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Prior to emergence of the Omicron SARS-CoV-2 variant, and at the time of the issuance of the Emergency Use Authorization (EUA) for the BNT162b2 (Pfizer-BioNTech) COVID-19 vaccine, the efficacy of 2 doses of the 30-µg vaccine in adolescents 12 to 15 years of age and of the 10-µg dose in children 5 to 11 years of age were 100% (95% CI, 75.3%-100%) and 90.7% (95% CI, 67.7%-98.3%), respectively.1,2 However, 2 studies published in this issue of JAMA demonstrate that the estimated vaccine effectiveness among children and adolescents with Omicron is considerably lower than in the initial studies, and protection wanes rapidly, especially with the novel SARS-CoV-2 variants.3,4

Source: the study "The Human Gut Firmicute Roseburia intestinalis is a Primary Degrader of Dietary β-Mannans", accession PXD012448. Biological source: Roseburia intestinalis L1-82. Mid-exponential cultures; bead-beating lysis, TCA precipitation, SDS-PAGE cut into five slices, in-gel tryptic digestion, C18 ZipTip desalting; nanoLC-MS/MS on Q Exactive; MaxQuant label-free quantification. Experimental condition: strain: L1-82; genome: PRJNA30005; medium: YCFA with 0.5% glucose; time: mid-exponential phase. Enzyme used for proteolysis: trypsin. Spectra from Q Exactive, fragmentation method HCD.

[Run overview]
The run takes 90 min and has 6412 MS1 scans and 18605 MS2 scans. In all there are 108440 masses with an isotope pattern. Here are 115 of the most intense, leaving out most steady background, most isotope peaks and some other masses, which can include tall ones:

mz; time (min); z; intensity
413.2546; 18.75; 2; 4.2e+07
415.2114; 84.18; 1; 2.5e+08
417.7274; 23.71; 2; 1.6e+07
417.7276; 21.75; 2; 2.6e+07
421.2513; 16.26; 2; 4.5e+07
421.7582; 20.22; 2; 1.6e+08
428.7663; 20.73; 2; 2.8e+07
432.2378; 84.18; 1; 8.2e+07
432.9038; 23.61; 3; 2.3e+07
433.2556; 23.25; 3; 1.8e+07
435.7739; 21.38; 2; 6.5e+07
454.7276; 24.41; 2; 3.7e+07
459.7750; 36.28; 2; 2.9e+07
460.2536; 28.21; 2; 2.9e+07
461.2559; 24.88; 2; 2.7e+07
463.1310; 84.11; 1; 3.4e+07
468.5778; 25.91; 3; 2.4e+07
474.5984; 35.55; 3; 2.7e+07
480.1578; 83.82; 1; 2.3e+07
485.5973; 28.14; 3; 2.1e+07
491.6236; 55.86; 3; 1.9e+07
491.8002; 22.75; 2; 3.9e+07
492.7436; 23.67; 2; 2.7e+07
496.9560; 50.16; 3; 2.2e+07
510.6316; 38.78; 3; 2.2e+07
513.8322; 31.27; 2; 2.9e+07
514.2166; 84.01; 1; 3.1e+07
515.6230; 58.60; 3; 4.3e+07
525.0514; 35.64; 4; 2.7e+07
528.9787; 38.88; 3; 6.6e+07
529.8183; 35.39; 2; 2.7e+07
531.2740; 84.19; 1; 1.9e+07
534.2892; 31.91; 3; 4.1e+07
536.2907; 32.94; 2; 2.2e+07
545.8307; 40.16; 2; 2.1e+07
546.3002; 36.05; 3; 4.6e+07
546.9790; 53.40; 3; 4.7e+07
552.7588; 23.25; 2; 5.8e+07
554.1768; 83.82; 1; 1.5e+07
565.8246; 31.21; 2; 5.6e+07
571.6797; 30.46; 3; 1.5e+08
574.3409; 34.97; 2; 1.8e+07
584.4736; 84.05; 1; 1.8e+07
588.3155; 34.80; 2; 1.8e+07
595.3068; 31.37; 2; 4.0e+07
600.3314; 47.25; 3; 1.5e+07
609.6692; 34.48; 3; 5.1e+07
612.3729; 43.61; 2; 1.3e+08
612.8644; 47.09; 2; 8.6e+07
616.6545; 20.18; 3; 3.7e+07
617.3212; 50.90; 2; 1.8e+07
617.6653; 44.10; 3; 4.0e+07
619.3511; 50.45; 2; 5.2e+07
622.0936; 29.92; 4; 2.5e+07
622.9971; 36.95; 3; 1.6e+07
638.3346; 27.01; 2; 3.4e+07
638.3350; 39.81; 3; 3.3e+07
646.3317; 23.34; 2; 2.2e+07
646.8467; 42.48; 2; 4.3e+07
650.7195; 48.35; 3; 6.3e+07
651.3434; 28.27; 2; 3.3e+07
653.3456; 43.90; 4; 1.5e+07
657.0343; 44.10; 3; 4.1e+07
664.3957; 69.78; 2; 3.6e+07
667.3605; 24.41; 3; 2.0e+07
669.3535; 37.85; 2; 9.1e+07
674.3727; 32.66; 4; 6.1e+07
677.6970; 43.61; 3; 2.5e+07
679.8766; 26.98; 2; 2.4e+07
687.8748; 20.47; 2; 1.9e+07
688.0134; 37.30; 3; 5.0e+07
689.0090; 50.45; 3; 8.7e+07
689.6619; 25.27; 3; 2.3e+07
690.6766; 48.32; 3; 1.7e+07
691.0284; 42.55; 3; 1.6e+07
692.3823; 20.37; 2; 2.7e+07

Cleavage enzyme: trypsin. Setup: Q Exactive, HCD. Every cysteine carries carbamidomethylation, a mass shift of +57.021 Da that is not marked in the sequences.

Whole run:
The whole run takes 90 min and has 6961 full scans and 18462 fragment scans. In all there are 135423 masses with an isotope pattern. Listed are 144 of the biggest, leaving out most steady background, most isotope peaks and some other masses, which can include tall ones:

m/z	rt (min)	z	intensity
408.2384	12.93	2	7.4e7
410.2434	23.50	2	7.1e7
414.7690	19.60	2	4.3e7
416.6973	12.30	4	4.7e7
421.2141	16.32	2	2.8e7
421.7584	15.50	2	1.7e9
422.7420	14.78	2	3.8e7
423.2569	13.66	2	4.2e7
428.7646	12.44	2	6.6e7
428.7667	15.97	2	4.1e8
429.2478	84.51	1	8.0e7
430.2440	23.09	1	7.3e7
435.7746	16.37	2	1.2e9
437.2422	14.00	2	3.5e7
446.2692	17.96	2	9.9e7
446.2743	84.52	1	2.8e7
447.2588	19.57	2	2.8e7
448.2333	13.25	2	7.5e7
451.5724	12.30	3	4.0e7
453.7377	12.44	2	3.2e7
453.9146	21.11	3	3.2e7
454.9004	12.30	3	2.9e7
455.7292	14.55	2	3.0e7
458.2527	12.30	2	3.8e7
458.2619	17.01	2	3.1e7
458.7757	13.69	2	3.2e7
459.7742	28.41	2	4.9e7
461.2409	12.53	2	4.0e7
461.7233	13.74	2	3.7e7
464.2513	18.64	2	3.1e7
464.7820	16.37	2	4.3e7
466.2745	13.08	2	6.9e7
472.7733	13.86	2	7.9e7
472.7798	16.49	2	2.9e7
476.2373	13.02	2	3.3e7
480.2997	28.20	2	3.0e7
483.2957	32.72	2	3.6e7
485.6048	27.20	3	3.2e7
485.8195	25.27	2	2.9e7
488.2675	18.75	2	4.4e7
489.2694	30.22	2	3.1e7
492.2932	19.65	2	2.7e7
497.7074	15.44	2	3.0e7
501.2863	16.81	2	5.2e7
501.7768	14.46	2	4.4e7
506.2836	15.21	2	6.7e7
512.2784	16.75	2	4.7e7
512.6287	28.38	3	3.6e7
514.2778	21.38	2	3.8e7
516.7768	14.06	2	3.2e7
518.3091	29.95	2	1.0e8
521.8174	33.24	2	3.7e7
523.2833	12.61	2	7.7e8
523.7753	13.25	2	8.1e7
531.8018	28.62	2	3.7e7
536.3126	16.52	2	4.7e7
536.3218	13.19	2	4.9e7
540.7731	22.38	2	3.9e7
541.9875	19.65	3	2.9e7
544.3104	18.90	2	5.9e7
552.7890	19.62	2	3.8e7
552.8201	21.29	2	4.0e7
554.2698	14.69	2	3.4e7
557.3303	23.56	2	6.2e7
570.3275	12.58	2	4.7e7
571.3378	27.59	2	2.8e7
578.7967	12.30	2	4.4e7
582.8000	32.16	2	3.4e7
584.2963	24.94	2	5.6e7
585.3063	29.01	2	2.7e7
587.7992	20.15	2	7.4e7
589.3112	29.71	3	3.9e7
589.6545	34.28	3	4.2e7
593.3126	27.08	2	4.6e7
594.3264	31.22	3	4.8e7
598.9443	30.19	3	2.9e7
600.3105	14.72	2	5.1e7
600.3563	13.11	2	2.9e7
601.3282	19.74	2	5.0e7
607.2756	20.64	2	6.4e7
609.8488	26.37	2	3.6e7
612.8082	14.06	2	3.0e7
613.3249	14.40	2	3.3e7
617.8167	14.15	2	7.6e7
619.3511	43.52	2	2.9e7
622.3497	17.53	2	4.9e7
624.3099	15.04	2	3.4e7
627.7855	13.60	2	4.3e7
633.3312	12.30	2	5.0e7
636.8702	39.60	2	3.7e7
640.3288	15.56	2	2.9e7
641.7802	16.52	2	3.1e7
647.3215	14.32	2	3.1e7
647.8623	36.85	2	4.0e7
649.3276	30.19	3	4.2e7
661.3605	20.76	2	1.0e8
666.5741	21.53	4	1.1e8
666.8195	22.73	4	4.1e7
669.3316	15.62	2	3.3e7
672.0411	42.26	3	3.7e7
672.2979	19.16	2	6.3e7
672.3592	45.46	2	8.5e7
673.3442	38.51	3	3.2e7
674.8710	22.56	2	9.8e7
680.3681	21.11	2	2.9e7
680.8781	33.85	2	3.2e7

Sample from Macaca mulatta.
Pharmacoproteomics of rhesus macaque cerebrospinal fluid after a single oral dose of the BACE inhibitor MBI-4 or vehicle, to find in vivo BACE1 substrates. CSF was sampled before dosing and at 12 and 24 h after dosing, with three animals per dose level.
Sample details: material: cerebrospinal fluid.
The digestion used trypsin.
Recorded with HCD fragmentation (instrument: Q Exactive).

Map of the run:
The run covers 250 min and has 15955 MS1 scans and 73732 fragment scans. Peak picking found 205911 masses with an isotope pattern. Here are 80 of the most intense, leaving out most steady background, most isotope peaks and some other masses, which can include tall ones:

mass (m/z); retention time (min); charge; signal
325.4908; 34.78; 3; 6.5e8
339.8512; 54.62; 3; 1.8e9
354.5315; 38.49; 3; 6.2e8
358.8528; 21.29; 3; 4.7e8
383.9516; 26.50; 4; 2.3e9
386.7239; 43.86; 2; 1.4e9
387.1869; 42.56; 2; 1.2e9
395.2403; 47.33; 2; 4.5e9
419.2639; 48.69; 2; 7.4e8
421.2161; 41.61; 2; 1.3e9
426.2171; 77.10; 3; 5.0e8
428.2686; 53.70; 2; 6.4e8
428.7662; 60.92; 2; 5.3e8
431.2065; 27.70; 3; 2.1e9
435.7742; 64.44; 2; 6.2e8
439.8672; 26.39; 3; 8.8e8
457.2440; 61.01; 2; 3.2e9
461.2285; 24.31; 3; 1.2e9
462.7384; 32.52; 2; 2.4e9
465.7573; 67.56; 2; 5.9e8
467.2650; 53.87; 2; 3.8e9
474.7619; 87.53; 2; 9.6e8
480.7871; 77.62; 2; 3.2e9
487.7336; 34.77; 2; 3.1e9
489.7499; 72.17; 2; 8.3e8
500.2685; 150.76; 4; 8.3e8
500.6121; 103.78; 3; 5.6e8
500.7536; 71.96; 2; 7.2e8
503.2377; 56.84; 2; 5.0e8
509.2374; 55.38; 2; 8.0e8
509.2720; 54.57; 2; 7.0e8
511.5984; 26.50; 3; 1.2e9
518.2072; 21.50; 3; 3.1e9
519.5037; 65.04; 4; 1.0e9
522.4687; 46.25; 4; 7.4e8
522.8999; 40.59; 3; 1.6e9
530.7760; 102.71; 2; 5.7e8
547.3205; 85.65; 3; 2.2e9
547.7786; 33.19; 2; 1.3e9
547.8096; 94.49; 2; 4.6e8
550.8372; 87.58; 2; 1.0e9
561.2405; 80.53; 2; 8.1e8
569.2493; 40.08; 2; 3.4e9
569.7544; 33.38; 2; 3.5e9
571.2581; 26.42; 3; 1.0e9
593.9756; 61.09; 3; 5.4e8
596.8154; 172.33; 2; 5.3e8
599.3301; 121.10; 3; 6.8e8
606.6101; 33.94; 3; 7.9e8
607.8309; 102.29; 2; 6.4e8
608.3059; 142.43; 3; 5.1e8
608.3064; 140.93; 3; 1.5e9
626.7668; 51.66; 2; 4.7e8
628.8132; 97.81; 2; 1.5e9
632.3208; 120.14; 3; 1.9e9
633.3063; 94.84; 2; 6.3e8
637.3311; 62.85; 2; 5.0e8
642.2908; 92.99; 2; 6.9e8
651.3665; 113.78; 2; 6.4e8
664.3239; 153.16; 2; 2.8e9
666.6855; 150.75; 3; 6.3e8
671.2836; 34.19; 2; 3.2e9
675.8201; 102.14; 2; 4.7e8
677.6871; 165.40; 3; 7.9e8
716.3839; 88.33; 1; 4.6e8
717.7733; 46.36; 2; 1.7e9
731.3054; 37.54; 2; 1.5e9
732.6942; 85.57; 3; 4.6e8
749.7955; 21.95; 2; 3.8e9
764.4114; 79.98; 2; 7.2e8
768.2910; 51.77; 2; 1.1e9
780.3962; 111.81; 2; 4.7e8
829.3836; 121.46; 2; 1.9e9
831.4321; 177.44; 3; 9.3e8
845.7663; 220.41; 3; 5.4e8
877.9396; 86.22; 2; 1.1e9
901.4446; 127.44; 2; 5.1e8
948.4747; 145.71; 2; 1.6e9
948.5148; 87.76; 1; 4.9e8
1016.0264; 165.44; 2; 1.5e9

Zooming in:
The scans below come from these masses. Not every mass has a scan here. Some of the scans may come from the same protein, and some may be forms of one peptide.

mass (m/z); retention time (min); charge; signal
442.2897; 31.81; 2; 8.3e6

The study by Fleming-Dutra et al3 is a test-negative case-control analysis conducted from December 2021 to February 2022 using data from a large chain of pharmacy-based, drive-through SARS-CoV-2 testing sites across the US called the Increasing Community Access to Testing platform.5 A total of 30 999 test-positive cases and 43 209 test-negative controls among children 5 to 11 years of age and 22 273 cases and 25 471 controls among adolescents 12 to 15 years of age were included in the study. At 2 to 4 weeks after vaccine dose 2, estimated vaccine effectiveness was identical for the 2 age groups: 60.1% (95% CI, 54.7%-64.8%) for children and 59.5% (95% CI, 44.3%-70.6%) for adolescents. However, by 2 months after dose 2, the estimated vaccine effectiveness had declined in both groups to 28.9% (95% CI, 24.5%-33.1%) in children and 16.6% (95% CI, 8.1%-24.3%) in adolescents. Reassuringly, for adolescents, a booster dose, measured 2 to 6.5 weeks after receipt, was associated with increased estimated vaccine effectiveness of 71.1% (95% CI, 65.5%-75.7%). Due to the short duration of follow-up among booster dose recipients, the authors were unable to assess waning of the booster dose.